With basis risk and transaction costs are not fully market research warrant pricing and hedging strategy
|School||Central South University|
|Course||Probability Theory and Mathematical Statistics|
|Keywords||option pricing hedging transition costs basis risk utility maximization|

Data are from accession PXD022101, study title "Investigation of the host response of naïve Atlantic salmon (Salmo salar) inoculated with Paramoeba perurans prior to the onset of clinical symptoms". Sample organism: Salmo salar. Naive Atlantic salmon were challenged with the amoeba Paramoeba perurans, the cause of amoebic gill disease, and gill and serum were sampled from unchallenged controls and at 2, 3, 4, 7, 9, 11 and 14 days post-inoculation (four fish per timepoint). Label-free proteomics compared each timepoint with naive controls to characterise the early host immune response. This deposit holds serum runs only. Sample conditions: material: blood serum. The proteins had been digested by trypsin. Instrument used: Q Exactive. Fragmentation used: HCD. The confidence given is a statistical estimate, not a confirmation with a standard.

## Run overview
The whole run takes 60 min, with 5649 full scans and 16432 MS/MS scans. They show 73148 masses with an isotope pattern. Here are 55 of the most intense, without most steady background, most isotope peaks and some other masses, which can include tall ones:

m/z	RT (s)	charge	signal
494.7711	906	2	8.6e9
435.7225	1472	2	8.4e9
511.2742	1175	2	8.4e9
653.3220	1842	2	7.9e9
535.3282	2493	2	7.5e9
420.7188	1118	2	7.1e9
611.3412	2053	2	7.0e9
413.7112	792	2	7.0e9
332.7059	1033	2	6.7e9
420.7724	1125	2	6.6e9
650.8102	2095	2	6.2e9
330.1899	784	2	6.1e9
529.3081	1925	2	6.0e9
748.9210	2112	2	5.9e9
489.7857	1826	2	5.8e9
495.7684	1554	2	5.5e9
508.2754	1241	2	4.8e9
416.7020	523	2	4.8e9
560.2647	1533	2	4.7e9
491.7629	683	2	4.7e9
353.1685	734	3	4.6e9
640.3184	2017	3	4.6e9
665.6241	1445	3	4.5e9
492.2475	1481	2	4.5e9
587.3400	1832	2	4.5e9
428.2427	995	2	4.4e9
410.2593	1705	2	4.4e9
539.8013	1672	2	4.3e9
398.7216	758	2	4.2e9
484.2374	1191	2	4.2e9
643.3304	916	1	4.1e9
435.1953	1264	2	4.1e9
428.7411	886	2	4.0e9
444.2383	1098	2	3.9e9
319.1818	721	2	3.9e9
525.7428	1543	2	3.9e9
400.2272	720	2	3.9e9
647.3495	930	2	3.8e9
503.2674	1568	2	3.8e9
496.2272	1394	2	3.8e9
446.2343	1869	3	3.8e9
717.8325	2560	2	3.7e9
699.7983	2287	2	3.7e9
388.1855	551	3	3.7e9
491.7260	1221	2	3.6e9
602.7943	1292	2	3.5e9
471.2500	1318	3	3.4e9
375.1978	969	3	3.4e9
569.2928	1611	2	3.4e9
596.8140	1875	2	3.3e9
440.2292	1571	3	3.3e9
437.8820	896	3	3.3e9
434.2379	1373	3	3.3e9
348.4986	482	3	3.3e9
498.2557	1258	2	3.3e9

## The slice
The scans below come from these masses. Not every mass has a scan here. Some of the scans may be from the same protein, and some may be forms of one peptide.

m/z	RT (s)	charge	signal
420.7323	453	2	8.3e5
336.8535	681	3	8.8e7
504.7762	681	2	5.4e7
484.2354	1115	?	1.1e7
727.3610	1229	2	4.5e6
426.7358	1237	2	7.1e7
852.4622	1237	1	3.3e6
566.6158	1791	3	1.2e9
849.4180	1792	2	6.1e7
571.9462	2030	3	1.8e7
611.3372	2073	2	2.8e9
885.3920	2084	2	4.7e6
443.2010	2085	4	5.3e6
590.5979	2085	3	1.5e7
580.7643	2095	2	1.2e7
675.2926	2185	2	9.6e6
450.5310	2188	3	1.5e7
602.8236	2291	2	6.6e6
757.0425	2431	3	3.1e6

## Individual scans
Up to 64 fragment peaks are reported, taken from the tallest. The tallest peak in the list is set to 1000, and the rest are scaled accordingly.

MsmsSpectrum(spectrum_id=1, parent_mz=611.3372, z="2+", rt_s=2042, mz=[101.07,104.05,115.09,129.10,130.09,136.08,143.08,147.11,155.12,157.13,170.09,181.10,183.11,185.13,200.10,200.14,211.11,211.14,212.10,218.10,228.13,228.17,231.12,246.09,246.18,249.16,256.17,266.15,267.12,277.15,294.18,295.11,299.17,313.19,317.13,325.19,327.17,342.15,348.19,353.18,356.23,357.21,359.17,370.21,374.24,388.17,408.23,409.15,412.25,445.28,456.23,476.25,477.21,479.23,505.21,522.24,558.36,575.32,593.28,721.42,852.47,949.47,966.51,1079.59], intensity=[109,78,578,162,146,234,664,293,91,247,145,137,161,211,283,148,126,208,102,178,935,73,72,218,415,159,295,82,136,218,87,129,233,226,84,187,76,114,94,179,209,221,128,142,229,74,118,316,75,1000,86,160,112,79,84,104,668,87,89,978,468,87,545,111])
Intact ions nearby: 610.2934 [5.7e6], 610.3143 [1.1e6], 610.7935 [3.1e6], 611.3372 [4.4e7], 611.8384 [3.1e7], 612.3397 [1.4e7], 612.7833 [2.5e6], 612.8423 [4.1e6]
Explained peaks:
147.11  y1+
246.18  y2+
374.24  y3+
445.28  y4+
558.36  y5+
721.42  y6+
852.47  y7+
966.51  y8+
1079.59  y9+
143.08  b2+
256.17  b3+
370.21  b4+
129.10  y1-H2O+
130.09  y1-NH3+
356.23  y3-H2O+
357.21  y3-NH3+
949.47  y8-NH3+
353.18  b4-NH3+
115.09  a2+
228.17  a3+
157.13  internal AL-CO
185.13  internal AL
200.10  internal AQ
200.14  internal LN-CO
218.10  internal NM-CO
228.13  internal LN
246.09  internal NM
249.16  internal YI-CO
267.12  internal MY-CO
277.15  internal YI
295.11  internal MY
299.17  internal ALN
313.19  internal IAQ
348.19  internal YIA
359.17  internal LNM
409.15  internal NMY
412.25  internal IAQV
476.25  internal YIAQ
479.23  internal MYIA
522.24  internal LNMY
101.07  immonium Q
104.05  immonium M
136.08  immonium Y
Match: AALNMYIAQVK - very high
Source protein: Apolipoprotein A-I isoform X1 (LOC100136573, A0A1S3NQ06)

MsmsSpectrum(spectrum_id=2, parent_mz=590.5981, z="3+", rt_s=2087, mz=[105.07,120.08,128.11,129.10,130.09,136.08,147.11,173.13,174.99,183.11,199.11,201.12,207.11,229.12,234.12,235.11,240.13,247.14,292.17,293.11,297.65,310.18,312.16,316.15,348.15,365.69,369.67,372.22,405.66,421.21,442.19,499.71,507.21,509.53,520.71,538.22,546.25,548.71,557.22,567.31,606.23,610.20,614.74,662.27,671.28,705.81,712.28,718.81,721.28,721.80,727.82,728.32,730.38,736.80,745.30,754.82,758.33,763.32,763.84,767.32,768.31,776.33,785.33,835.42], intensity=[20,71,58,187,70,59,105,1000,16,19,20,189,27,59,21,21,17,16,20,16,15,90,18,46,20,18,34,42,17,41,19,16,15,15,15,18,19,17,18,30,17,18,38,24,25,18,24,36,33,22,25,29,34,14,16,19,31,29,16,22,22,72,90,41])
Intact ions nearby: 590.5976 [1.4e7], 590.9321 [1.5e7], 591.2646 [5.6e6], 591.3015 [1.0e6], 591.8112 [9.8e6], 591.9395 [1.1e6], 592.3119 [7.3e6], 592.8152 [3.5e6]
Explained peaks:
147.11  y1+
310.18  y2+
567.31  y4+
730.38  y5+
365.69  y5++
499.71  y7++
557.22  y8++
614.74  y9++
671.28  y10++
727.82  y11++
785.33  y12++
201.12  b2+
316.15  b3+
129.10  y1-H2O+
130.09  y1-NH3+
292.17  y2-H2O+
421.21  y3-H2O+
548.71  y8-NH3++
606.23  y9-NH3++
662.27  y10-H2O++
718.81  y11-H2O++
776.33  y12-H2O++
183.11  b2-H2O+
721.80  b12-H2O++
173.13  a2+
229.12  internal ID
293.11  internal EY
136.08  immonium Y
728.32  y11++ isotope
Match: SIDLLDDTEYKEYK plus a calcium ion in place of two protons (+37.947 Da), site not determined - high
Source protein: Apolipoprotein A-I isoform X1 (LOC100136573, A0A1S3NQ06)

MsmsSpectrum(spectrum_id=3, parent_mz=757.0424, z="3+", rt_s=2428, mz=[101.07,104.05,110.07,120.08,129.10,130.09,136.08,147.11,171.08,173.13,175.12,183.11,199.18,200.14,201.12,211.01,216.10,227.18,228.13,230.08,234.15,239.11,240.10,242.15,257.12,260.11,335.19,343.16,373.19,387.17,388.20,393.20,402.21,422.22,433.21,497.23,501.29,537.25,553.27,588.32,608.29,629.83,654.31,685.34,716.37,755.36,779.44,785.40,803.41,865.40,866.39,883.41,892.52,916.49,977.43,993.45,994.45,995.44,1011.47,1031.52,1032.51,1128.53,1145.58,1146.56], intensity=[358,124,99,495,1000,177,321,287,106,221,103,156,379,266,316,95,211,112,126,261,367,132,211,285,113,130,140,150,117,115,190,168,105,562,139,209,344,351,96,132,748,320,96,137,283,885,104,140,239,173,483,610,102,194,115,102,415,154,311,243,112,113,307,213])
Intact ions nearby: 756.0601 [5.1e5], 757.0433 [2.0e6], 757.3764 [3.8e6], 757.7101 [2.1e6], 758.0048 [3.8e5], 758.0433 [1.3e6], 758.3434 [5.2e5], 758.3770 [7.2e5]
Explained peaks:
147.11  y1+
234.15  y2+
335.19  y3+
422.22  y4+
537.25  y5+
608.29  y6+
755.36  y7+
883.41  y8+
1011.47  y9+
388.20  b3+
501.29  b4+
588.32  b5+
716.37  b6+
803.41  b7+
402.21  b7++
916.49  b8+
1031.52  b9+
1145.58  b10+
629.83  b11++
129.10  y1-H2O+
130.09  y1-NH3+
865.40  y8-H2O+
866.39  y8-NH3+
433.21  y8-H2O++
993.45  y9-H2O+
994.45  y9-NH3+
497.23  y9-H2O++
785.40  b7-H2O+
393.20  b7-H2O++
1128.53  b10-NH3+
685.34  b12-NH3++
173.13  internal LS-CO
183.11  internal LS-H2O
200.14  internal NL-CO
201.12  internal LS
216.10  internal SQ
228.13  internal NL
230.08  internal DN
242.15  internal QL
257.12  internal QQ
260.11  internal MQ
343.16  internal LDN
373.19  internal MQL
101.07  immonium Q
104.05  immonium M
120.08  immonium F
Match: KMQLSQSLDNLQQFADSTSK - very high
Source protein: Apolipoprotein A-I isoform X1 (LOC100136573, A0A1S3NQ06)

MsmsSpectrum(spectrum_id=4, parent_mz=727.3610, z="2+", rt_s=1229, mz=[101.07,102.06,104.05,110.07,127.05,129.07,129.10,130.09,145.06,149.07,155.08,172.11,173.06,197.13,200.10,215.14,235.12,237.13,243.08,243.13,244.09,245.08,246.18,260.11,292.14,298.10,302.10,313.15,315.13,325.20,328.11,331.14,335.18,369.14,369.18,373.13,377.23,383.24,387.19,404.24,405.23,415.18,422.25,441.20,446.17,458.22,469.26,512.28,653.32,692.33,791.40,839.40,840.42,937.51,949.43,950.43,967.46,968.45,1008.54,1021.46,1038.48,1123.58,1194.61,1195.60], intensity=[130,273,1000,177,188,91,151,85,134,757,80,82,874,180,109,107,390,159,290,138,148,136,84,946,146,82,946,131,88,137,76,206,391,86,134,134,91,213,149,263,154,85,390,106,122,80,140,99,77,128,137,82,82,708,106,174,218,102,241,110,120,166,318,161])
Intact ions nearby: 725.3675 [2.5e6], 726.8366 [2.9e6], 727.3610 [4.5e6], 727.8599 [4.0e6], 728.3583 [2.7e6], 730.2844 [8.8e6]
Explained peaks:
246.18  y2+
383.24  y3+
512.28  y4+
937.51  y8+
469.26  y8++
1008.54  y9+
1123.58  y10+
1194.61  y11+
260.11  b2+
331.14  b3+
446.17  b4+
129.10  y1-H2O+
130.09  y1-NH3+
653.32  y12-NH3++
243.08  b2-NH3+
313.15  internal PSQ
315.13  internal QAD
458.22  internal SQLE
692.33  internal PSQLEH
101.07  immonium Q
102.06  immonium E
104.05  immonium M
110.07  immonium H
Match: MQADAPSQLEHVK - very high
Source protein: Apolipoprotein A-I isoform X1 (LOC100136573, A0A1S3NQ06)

In this thesis, the pricing and hedging in incomplete markets with transaction cost and basis risk are examined. The Basis Risk model is assumed as the source of market incompleteness (Monoyios , 2004). In order to take transaction cost into account, a very appealing model for pricing European options in the presence of rehedging transaction costs presented by Davis, Panas, and Zariphopoulou (1993) and Hodges and Neuberger (1989) is employed to develop a hedging strategy and an option value for a more realistic and complex model. This model consists of a non-traded asset underlying the claim, and a correlated asset which is used for hedging purposes. A utility maximization approach assuming exponential utility is applied. The option value is given by the solution of a three-dimensional free boundary problem.However, the ’maximization of utility’ and three-dimensional free boundary problem leads to the problem is computationally very time-consuming. Then an approximation approach raised by Whalley and Wilmott (1997) is taken to solve this problem. According to the method, this paper analyzes this problem in the realistic case of small transaction costs, applying ideas of asymptotic analysis. The problem is then reduced to an inhomogeneous diffusion equation in only three variables, the two different correlated asset price and time. The advantages of this approach are to increase the speed at which the optimal hedging strategy is calculated. Indeed, a simple analytical expression is found for the hedging strategy involving the correlation of the two assets. Finally, a Monte Carlo implementation is performed thus providing insight into the problem of hedging under a more realistic set of market assumptions.